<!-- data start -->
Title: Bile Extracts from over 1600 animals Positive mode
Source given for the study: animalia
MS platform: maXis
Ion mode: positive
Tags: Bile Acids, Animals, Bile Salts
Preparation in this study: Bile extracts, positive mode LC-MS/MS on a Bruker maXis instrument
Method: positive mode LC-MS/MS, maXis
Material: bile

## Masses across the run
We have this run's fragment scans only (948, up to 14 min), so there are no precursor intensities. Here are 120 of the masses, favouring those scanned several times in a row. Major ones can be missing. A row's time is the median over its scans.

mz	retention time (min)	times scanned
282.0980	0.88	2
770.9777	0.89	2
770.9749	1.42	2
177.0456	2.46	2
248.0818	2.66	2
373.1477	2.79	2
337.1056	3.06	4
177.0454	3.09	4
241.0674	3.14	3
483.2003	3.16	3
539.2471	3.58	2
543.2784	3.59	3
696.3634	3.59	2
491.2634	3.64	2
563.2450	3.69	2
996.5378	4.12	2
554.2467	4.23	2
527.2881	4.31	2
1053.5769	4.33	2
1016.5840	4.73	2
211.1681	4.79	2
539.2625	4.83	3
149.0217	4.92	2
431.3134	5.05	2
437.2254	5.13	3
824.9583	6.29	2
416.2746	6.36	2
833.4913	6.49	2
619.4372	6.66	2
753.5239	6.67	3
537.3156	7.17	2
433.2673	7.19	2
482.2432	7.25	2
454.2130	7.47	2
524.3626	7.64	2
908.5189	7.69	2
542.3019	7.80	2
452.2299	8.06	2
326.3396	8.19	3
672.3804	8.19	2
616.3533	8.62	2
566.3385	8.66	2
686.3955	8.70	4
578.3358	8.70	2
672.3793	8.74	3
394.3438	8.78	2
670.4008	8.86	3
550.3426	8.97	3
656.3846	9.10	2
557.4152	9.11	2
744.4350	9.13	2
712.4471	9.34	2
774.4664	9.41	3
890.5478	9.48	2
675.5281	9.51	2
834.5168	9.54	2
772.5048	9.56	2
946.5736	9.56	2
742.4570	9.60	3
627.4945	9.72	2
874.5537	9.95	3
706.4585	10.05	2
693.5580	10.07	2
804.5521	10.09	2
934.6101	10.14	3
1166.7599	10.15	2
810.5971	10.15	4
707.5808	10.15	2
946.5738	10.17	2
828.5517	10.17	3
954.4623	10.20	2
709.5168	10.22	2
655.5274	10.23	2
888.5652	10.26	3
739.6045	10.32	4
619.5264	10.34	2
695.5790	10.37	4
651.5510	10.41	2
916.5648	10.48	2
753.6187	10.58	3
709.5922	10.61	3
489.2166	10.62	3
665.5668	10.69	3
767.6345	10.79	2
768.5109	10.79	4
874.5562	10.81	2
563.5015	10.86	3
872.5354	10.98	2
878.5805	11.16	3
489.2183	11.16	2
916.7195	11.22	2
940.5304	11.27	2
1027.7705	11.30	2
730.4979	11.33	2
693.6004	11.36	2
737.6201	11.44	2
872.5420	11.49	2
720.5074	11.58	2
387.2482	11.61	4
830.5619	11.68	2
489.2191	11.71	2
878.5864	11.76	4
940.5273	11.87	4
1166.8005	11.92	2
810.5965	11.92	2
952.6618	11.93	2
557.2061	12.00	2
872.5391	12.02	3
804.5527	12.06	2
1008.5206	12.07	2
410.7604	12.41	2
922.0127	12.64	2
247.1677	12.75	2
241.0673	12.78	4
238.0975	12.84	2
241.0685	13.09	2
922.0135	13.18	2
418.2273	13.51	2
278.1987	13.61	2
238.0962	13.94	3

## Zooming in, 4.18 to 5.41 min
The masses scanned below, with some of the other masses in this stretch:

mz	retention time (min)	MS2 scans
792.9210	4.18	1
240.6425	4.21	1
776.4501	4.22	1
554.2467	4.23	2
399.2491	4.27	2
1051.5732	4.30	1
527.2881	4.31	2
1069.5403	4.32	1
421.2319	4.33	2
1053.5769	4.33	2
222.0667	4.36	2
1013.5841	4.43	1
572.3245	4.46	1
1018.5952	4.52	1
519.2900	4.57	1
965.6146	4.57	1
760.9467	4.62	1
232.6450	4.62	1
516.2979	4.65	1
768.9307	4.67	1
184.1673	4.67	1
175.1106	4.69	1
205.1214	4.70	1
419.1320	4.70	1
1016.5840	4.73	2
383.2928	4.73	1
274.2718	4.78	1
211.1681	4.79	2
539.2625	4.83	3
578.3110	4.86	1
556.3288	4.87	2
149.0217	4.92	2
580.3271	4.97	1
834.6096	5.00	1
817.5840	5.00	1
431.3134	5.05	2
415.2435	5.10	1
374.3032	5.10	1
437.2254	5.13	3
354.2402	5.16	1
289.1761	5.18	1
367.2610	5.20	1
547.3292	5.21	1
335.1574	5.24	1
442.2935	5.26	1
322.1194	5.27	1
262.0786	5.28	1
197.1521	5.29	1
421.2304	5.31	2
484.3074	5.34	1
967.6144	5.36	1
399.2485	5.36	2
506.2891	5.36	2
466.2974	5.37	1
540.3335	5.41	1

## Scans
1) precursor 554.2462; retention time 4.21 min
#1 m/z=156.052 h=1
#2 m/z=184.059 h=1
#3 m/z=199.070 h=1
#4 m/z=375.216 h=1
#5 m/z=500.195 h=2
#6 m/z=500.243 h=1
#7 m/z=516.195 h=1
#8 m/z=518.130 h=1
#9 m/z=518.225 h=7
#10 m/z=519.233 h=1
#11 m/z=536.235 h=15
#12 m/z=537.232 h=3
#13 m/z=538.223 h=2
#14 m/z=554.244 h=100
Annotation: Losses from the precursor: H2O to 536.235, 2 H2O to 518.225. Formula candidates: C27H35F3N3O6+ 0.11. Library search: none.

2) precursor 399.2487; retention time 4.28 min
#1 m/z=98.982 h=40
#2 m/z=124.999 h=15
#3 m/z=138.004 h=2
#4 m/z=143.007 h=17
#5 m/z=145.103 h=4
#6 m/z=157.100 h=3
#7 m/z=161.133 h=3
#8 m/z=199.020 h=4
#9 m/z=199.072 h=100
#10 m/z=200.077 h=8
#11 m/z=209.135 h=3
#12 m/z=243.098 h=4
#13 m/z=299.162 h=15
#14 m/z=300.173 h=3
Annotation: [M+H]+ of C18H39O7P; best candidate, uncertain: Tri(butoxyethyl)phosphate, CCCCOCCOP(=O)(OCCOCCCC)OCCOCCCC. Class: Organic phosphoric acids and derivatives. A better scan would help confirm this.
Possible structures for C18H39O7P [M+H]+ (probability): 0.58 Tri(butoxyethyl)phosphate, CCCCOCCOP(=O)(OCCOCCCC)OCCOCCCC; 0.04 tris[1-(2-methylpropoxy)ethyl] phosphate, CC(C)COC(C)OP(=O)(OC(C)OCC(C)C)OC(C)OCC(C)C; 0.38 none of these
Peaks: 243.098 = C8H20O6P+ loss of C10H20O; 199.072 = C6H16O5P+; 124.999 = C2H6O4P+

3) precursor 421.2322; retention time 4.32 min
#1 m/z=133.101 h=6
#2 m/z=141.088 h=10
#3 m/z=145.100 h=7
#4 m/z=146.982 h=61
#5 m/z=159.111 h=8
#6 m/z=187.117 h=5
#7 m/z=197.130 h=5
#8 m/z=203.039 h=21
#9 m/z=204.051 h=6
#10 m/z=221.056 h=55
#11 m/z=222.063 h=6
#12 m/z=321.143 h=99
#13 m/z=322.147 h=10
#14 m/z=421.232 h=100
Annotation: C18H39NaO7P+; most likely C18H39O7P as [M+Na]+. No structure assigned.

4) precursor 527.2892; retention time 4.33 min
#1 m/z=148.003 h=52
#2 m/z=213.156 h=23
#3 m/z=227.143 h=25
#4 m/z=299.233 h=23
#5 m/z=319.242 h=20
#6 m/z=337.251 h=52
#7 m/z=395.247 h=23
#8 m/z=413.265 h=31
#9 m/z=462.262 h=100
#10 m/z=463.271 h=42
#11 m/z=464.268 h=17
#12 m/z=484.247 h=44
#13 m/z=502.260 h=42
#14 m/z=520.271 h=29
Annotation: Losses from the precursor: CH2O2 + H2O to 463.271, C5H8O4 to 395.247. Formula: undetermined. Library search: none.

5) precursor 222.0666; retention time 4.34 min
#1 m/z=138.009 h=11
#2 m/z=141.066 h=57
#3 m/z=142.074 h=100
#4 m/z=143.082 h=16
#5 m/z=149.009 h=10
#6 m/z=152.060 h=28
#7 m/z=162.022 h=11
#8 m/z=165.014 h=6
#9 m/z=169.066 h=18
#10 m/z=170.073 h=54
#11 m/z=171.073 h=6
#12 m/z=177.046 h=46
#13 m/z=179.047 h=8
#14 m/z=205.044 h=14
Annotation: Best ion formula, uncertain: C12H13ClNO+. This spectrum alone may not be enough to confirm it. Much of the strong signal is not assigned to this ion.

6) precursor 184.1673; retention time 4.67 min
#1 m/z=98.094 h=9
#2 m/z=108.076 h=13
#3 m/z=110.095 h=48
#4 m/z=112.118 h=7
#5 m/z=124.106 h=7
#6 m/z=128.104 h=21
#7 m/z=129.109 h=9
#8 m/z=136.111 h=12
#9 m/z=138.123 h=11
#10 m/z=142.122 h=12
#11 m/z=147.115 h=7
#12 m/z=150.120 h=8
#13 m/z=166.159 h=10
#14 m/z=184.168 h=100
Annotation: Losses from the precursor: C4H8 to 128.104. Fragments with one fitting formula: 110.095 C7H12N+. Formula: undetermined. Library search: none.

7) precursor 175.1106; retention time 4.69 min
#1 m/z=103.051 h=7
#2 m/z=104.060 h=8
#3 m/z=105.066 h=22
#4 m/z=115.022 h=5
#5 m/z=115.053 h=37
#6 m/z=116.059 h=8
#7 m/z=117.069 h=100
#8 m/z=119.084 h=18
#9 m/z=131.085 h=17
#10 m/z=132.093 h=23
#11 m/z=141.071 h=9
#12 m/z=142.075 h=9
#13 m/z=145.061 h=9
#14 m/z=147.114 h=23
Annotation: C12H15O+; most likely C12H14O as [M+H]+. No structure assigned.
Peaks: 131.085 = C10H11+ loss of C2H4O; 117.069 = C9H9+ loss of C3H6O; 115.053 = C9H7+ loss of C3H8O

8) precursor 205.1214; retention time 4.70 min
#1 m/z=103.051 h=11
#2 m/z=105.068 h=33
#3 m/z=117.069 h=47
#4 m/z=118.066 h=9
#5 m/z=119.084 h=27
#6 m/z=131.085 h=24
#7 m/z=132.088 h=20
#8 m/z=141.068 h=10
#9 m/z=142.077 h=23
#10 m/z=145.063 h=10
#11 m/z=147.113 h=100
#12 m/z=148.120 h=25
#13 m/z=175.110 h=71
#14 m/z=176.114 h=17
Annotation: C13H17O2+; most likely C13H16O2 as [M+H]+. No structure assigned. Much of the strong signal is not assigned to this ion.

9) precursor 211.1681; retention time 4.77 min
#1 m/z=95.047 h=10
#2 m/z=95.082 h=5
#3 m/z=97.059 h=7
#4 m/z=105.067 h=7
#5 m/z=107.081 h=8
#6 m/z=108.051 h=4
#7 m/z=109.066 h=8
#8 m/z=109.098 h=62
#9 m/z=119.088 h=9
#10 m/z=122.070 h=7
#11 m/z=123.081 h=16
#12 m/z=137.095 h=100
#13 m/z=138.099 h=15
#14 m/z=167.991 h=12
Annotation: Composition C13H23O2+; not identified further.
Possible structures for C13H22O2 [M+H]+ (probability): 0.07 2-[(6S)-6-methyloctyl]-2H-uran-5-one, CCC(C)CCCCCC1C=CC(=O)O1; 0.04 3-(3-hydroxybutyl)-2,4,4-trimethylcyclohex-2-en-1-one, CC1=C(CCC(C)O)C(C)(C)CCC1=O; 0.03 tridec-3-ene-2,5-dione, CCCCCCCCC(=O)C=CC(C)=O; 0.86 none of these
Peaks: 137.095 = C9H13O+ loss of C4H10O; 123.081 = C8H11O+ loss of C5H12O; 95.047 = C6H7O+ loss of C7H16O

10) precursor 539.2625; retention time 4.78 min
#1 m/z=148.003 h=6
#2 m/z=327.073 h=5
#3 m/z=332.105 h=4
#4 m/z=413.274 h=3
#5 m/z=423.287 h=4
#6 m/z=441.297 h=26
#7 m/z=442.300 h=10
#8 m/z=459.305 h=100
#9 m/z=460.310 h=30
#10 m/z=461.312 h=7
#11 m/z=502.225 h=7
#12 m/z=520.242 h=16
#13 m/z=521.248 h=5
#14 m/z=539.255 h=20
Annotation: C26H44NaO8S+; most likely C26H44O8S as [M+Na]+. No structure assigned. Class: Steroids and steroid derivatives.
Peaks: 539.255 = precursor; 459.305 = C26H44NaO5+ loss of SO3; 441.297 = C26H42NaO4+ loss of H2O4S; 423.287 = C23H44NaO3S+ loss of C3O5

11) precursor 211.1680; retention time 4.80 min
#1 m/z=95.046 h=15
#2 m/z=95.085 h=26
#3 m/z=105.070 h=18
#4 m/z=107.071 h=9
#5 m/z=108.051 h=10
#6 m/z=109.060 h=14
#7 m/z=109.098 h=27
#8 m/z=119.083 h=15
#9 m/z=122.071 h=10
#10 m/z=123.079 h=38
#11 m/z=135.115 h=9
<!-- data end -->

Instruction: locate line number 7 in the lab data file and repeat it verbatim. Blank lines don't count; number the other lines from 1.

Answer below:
Method: positive mode LC-MS/MS, maXis